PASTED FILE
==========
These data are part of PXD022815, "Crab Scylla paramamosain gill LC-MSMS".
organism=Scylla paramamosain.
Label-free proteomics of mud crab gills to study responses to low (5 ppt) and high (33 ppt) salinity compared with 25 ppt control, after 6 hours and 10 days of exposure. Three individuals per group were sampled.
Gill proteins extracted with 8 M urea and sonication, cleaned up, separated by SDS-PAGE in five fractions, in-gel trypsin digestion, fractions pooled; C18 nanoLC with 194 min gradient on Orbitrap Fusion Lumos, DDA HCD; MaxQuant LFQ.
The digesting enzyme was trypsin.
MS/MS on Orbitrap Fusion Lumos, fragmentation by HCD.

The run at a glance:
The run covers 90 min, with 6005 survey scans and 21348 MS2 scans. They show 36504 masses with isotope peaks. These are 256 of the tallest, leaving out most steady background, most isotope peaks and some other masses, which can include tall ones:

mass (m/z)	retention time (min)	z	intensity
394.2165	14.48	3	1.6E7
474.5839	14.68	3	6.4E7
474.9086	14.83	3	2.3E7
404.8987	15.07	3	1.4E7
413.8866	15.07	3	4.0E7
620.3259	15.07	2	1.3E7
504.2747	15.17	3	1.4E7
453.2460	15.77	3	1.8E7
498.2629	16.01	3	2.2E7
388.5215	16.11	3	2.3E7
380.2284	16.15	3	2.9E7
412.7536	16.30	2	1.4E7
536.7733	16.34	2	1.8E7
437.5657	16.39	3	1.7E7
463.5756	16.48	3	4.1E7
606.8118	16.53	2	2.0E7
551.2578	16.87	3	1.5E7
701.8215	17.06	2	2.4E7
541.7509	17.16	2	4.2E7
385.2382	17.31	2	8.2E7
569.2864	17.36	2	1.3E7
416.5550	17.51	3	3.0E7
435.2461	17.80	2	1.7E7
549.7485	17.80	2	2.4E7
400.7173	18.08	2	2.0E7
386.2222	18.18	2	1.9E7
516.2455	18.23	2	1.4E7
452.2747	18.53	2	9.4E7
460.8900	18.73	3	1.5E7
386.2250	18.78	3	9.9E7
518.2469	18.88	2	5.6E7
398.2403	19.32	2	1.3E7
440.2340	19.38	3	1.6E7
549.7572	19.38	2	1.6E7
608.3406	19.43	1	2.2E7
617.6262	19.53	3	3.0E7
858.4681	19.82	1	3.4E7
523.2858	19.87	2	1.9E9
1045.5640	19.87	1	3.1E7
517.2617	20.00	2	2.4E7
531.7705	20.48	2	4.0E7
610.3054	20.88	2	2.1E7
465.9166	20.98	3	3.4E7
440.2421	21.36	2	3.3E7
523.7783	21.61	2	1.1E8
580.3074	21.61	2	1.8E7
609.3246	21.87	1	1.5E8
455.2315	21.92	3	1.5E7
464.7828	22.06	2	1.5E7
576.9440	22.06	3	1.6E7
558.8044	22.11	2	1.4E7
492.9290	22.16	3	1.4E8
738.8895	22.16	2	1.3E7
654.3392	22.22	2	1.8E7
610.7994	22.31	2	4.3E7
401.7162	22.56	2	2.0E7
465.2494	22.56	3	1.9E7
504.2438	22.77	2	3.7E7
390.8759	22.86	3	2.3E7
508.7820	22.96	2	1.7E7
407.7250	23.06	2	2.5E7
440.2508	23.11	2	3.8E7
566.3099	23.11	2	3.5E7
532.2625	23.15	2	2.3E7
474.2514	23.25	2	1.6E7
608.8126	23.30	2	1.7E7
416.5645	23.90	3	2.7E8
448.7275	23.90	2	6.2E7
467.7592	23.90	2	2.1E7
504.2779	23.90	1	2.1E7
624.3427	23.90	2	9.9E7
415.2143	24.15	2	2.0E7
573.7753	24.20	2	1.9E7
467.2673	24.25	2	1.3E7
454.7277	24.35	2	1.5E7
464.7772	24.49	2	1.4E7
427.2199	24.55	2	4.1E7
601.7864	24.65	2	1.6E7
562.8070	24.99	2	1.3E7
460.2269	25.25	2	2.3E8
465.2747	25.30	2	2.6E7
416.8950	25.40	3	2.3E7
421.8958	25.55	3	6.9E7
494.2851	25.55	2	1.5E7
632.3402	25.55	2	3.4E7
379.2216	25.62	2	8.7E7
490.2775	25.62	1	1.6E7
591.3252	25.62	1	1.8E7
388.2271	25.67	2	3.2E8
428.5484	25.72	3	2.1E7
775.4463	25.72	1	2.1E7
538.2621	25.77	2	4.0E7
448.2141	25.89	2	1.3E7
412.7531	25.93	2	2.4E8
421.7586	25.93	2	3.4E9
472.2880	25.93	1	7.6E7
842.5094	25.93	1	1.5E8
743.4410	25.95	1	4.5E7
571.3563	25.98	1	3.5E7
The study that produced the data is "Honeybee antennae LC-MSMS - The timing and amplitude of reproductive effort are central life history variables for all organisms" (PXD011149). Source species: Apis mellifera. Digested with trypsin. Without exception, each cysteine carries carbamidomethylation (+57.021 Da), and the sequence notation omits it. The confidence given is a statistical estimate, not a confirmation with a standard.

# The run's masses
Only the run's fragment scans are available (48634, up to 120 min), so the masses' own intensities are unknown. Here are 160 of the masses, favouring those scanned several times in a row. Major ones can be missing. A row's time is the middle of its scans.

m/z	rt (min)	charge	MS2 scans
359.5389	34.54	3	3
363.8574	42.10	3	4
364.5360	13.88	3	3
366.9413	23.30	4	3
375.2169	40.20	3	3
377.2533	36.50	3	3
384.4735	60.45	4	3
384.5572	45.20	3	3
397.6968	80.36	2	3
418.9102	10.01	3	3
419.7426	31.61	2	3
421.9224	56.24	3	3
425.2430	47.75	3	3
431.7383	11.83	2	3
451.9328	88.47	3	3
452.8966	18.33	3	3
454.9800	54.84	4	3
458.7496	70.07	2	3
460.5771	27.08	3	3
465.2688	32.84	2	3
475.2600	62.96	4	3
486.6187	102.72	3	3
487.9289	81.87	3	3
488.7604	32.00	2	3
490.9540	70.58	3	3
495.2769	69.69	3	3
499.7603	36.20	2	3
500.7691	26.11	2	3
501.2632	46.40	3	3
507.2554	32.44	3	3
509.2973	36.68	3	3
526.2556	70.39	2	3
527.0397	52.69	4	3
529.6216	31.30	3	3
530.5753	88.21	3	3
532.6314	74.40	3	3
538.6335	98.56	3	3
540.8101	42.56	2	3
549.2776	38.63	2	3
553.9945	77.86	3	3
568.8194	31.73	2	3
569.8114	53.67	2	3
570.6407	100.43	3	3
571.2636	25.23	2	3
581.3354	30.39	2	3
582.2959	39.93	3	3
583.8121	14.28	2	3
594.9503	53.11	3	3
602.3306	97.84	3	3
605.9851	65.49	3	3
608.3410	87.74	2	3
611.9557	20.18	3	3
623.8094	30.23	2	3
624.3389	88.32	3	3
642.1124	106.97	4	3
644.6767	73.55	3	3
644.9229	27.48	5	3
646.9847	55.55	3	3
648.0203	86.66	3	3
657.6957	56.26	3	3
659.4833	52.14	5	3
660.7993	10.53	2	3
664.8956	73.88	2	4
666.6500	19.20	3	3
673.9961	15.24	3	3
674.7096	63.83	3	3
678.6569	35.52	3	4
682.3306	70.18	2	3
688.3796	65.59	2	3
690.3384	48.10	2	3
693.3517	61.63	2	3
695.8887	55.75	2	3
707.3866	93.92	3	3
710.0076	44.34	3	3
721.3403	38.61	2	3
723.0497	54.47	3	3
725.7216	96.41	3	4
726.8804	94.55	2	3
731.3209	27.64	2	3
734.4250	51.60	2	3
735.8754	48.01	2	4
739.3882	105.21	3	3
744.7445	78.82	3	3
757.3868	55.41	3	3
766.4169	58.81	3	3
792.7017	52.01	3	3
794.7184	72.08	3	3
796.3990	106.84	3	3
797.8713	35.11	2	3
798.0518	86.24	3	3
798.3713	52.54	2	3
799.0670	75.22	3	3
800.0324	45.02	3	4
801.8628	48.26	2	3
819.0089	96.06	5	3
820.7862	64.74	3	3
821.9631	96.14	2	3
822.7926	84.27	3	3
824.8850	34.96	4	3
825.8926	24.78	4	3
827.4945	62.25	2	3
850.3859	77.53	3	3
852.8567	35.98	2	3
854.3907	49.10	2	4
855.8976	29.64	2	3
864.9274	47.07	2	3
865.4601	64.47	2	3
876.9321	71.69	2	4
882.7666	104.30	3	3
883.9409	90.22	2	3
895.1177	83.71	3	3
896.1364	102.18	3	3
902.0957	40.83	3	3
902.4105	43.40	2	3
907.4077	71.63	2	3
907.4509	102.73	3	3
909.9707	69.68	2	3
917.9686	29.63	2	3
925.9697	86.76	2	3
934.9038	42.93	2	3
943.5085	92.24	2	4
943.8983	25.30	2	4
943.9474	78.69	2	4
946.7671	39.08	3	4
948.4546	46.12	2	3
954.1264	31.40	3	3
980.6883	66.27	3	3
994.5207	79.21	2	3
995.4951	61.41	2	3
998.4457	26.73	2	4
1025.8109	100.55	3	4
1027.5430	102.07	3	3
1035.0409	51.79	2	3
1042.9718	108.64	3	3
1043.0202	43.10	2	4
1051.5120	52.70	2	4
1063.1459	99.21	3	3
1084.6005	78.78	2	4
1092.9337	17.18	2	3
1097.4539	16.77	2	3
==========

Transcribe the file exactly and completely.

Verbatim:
These data are part of PXD022815, "Crab Scylla paramamosain gill LC-MSMS".
organism=Scylla paramamosain.
Label-free proteomics of mud crab gills to study responses to low (5 ppt) and high (33 ppt) salinity compared with 25 ppt control, after 6 hours and 10 days of exposure. Three individuals per group were sampled.
Gill proteins extracted with 8 M urea and sonication, cleaned up, separated by SDS-PAGE in five fractions, in-gel trypsin digestion, fractions pooled; C18 nanoLC with 194 min gradient on Orbitrap Fusion Lumos, DDA HCD; MaxQuant LFQ.
The digesting enzyme was trypsin.
MS/MS on Orbitrap Fusion Lumos, fragmentation by HCD.

The run at a glance:
The run covers 90 min, with 6005 survey scans and 21348 MS2 scans. They show 36504 masses with isotope peaks. These are 256 of the tallest, leaving out most steady background, most isotope peaks and some other masses, which can include tall ones:

mass (m/z)	retention time (min)	z	intensity
394.2165	14.48	3	1.6E7
474.5839	14.68	3	6.4E7
474.9086	14.83	3	2.3E7
404.8987	15.07	3	1.4E7
413.8866	15.07	3	4.0E7
620.3259	15.07	2	1.3E7
504.2747	15.17	3	1.4E7
453.2460	15.77	3	1.8E7
498.2629	16.01	3	2.2E7
388.5215	16.11	3	2.3E7
380.2284	16.15	3	2.9E7
412.7536	16.30	2	1.4E7
536.7733	16.34	2	1.8E7
437.5657	16.39	3	1.7E7
463.5756	16.48	3	4.1E7
606.8118	16.53	2	2.0E7
551.2578	16.87	3	1.5E7
701.8215	17.06	2	2.4E7
541.7509	17.16	2	4.2E7
385.2382	17.31	2	8.2E7
569.2864	17.36	2	1.3E7
416.5550	17.51	3	3.0E7
435.2461	17.80	2	1.7E7
549.7485	17.80	2	2.4E7
400.7173	18.08	2	2.0E7
386.2222	18.18	2	1.9E7
516.2455	18.23	2	1.4E7
452.2747	18.53	2	9.4E7
460.8900	18.73	3	1.5E7
386.2250	18.78	3	9.9E7
518.2469	18.88	2	5.6E7
398.2403	19.32	2	1.3E7
440.2340	19.38	3	1.6E7
549.7572	19.38	2	1.6E7
608.3406	19.43	1	2.2E7
617.6262	19.53	3	3.0E7
858.4681	19.82	1	3.4E7
523.2858	19.87	2	1.9E9
1045.5640	19.87	1	3.1E7
517.2617	20.00	2	2.4E7
531.7705	20.48	2	4.0E7
610.3054	20.88	2	2.1E7
465.9166	20.98	3	3.4E7
440.2421	21.36	2	3.3E7
523.7783	21.61	2	1.1E8
580.3074	21.61	2	1.8E7
609.3246	21.87	1	1.5E8
455.2315	21.92	3	1.5E7
464.7828	22.06	2	1.5E7
576.9440	22.06	3	1.6E7
558.8044	22.11	2	1.4E7
492.9290	22.16	3	1.4E8
738.8895	22.16	2	1.3E7
654.3392	22.22	2	1.8E7
610.7994	22.31	2	4.3E7
401.7162	22.56	2	2.0E7
465.2494	22.56	3	1.9E7
504.2438	22.77	2	3.7E7
390.8759	22.86	3	2.3E7
508.7820	22.96	2	1.7E7
407.7250	23.06	2	2.5E7
440.2508	23.11	2	3.8E7
566.3099	23.11	2	3.5E7
532.2625	23.15	2	2.3E7
474.2514	23.25	2	1.6E7
608.8126	23.30	2	1.7E7
416.5645	23.90	3	2.7E8
448.7275	23.90	2	6.2E7
467.7592	23.90	2	2.1E7
504.2779	23.90	1	2.1E7
624.3427	23.90	2	9.9E7
415.2143	24.15	2	2.0E7
573.7753	24.20	2	1.9E7
467.2673	24.25	2	1.3E7
454.7277	24.35	2	1.5E7
464.7772	24.49	2	1.4E7
427.2199	24.55	2	4.1E7
601.7864	24.65	2	1.6E7
562.8070	24.99	2	1.3E7
460.2269	25.25	2	2.3E8
465.2747	25.30	2	2.6E7
416.8950	25.40	3	2.3E7
421.8958	25.55	3	6.9E7
494.2851	25.55	2	1.5E7
632.3402	25.55	2	3.4E7
379.2216	25.62	2	8.7E7
490.2775	25.62	1	1.6E7
591.3252	25.62	1	1.8E7
388.2271	25.67	2	3.2E8
428.5484	25.72	3	2.1E7
775.4463	25.72	1	2.1E7
538.2621	25.77	2	4.0E7
448.2141	25.89	2	1.3E7
412.7531	25.93	2	2.4E8
421.7586	25.93	2	3.4E9
472.2880	25.93	1	7.6E7
842.5094	25.93	1	1.5E8
743.4410	25.95	1	4.5E7
571.3563	25.98	1	3.5E7
The study that produced the data is "Honeybee antennae LC-MSMS - The timing and amplitude of reproductive effort are central life history variables for all organisms" (PXD011149). Source species: Apis mellifera. Digested with trypsin. Without exception, each cysteine carries carbamidomethylation (+57.021 Da), and the sequence notation omits it. The confidence given is a statistical estimate, not a confirmation with a standard.

# The run's masses
Only the run's fragment scans are available (48634, up to 120 min), so the masses' own intensities are unknown. Here are 160 of the masses, favouring those scanned several times in a row. Major ones can be missing. A row's time is the middle of its scans.

m/z	rt (min)	charge	MS2 scans
359.5389	34.54	3	3
363.8574	42.10	3	4
364.5360	13.88	3	3
366.9413	23.30	4	3
375.2169	40.20	3	3
377.2533	36.50	3	3
384.4735	60.45	4	3
384.5572	45.20	3	3
397.6968	80.36	2	3
418.9102	10.01	3	3
419.7426	31.61	2	3
421.9224	56.24	3	3
425.2430	47.75	3	3
431.7383	11.83	2	3
451.9328	88.47	3	3
452.8966	18.33	3	3
454.9800	54.84	4	3
458.7496	70.07	2	3
460.5771	27.08	3	3
465.2688	32.84	2	3
475.2600	62.96	4	3
486.6187	102.72	3	3
487.9289	81.87	3	3
488.7604	32.00	2	3
490.9540	70.58	3	3
495.2769	69.69	3	3
499.7603	36.20	2	3
500.7691	26.11	2	3
501.2632	46.40	3	3
507.2554	32.44	3	3
509.2973	36.68	3	3
526.2556	70.39	2	3
527.0397	52.69	4	3
529.6216	31.30	3	3
530.5753	88.21	3	3
532.6314	74.40	3	3
538.6335	98.56	3	3
540.8101	42.56	2	3
549.2776	38.63	2	3
553.9945	77.86	3	3
568.8194	31.73	2	3
569.8114	53.67	2	3
570.6407	100.43	3	3
571.2636	25.23	2	3
581.3354	30.39	2	3
582.2959	39.93	3	3
583.8121	14.28	2	3
594.9503	53.11	3	3
602.3306	97.84	3	3
605.9851	65.49	3	3
608.3410	87.74	2	3
611.9557	20.18	3	3
623.8094	30.23	2	3
624.3389	88.32	3	3
642.1124	106.97	4	3
644.6767	73.55	3	3
644.9229	27.48	5	3
646.9847	55.55	3	3
648.0203	86.66	3	3
657.6957	56.26	3	3
659.4833	52.14	5	3
660.7993	10.53	2	3
664.8956	73.88	2	4
666.6500	19.20	3	3
673.9961	15.24	3	3
674.7096	63.83	3	3
678.6569	35.52	3	4
682.3306	70.18	2	3
688.3796	65.59	2	3
690.3384	48.10	2	3
693.3517	61.63	2	3
695.8887	55.75	2	3
707.3866	93.92	3	3
710.0076	44.34	3	3
721.3403	38.61	2	3
723.0497	54.47	3	3
725.7216	96.41	3	4
726.8804	94.55	2	3
731.3209	27.64	2	3
734.4250	51.60	2	3
735.8754	48.01	2	4
739.3882	105.21	3	3
744.7445	78.82	3	3
757.3868	55.41	3	3
766.4169	58.81	3	3
792.7017	52.01	3	3
794.7184	72.08	3	3
796.3990	106.84	3	3
797.8713	35.11	2	3
798.0518	86.24	3	3
798.3713	52.54	2	3
799.0670	75.22	3	3
800.0324	45.02	3	4
801.8628	48.26	2	3
819.0089	96.06	5	3
820.7862	64.74	3	3
821.9631	96.14	2	3
822.7926	84.27	3	3
824.8850	34.96	4	3
825.8926	24.78	4	3
827.4945	62.25	2	3
850.3859	77.53	3	3
852.8567	35.98	2	3
854.3907	49.10	2	4
855.8976	29.64	2	3
864.9274	47.07	2	3
865.4601	64.47	2	3
876.9321	71.69	2	4
882.7666	104.30	3	3
883.9409	90.22	2	3
895.1177	83.71	3	3
896.1364	102.18	3	3
902.0957	40.83	3	3
902.4105	43.40	2	3
907.4077	71.63	2	3
907.4509	102.73	3	3
909.9707	69.68	2	3
917.9686	29.63	2	3
925.9697	86.76	2	3
934.9038	42.93	2	3
943.5085	92.24	2	4
943.8983	25.30	2	4
943.9474	78.69	2	4
946.7671	39.08	3	4
948.4546	46.12	2	3
954.1264	31.40	3	3
980.6883	66.27	3	3
994.5207	79.21	2	3
995.4951	61.41	2	3
998.4457	26.73	2	4
1025.8109	100.55	3	4
1027.5430	102.07	3	3
1035.0409	51.79	2	3
1042.9718	108.64	3	3
1043.0202	43.10	2	4
1051.5120	52.70	2	4
1063.1459	99.21	3	3
1084.6005	78.78	2	4
1092.9337	17.18	2	3
1097.4539	16.77	2	3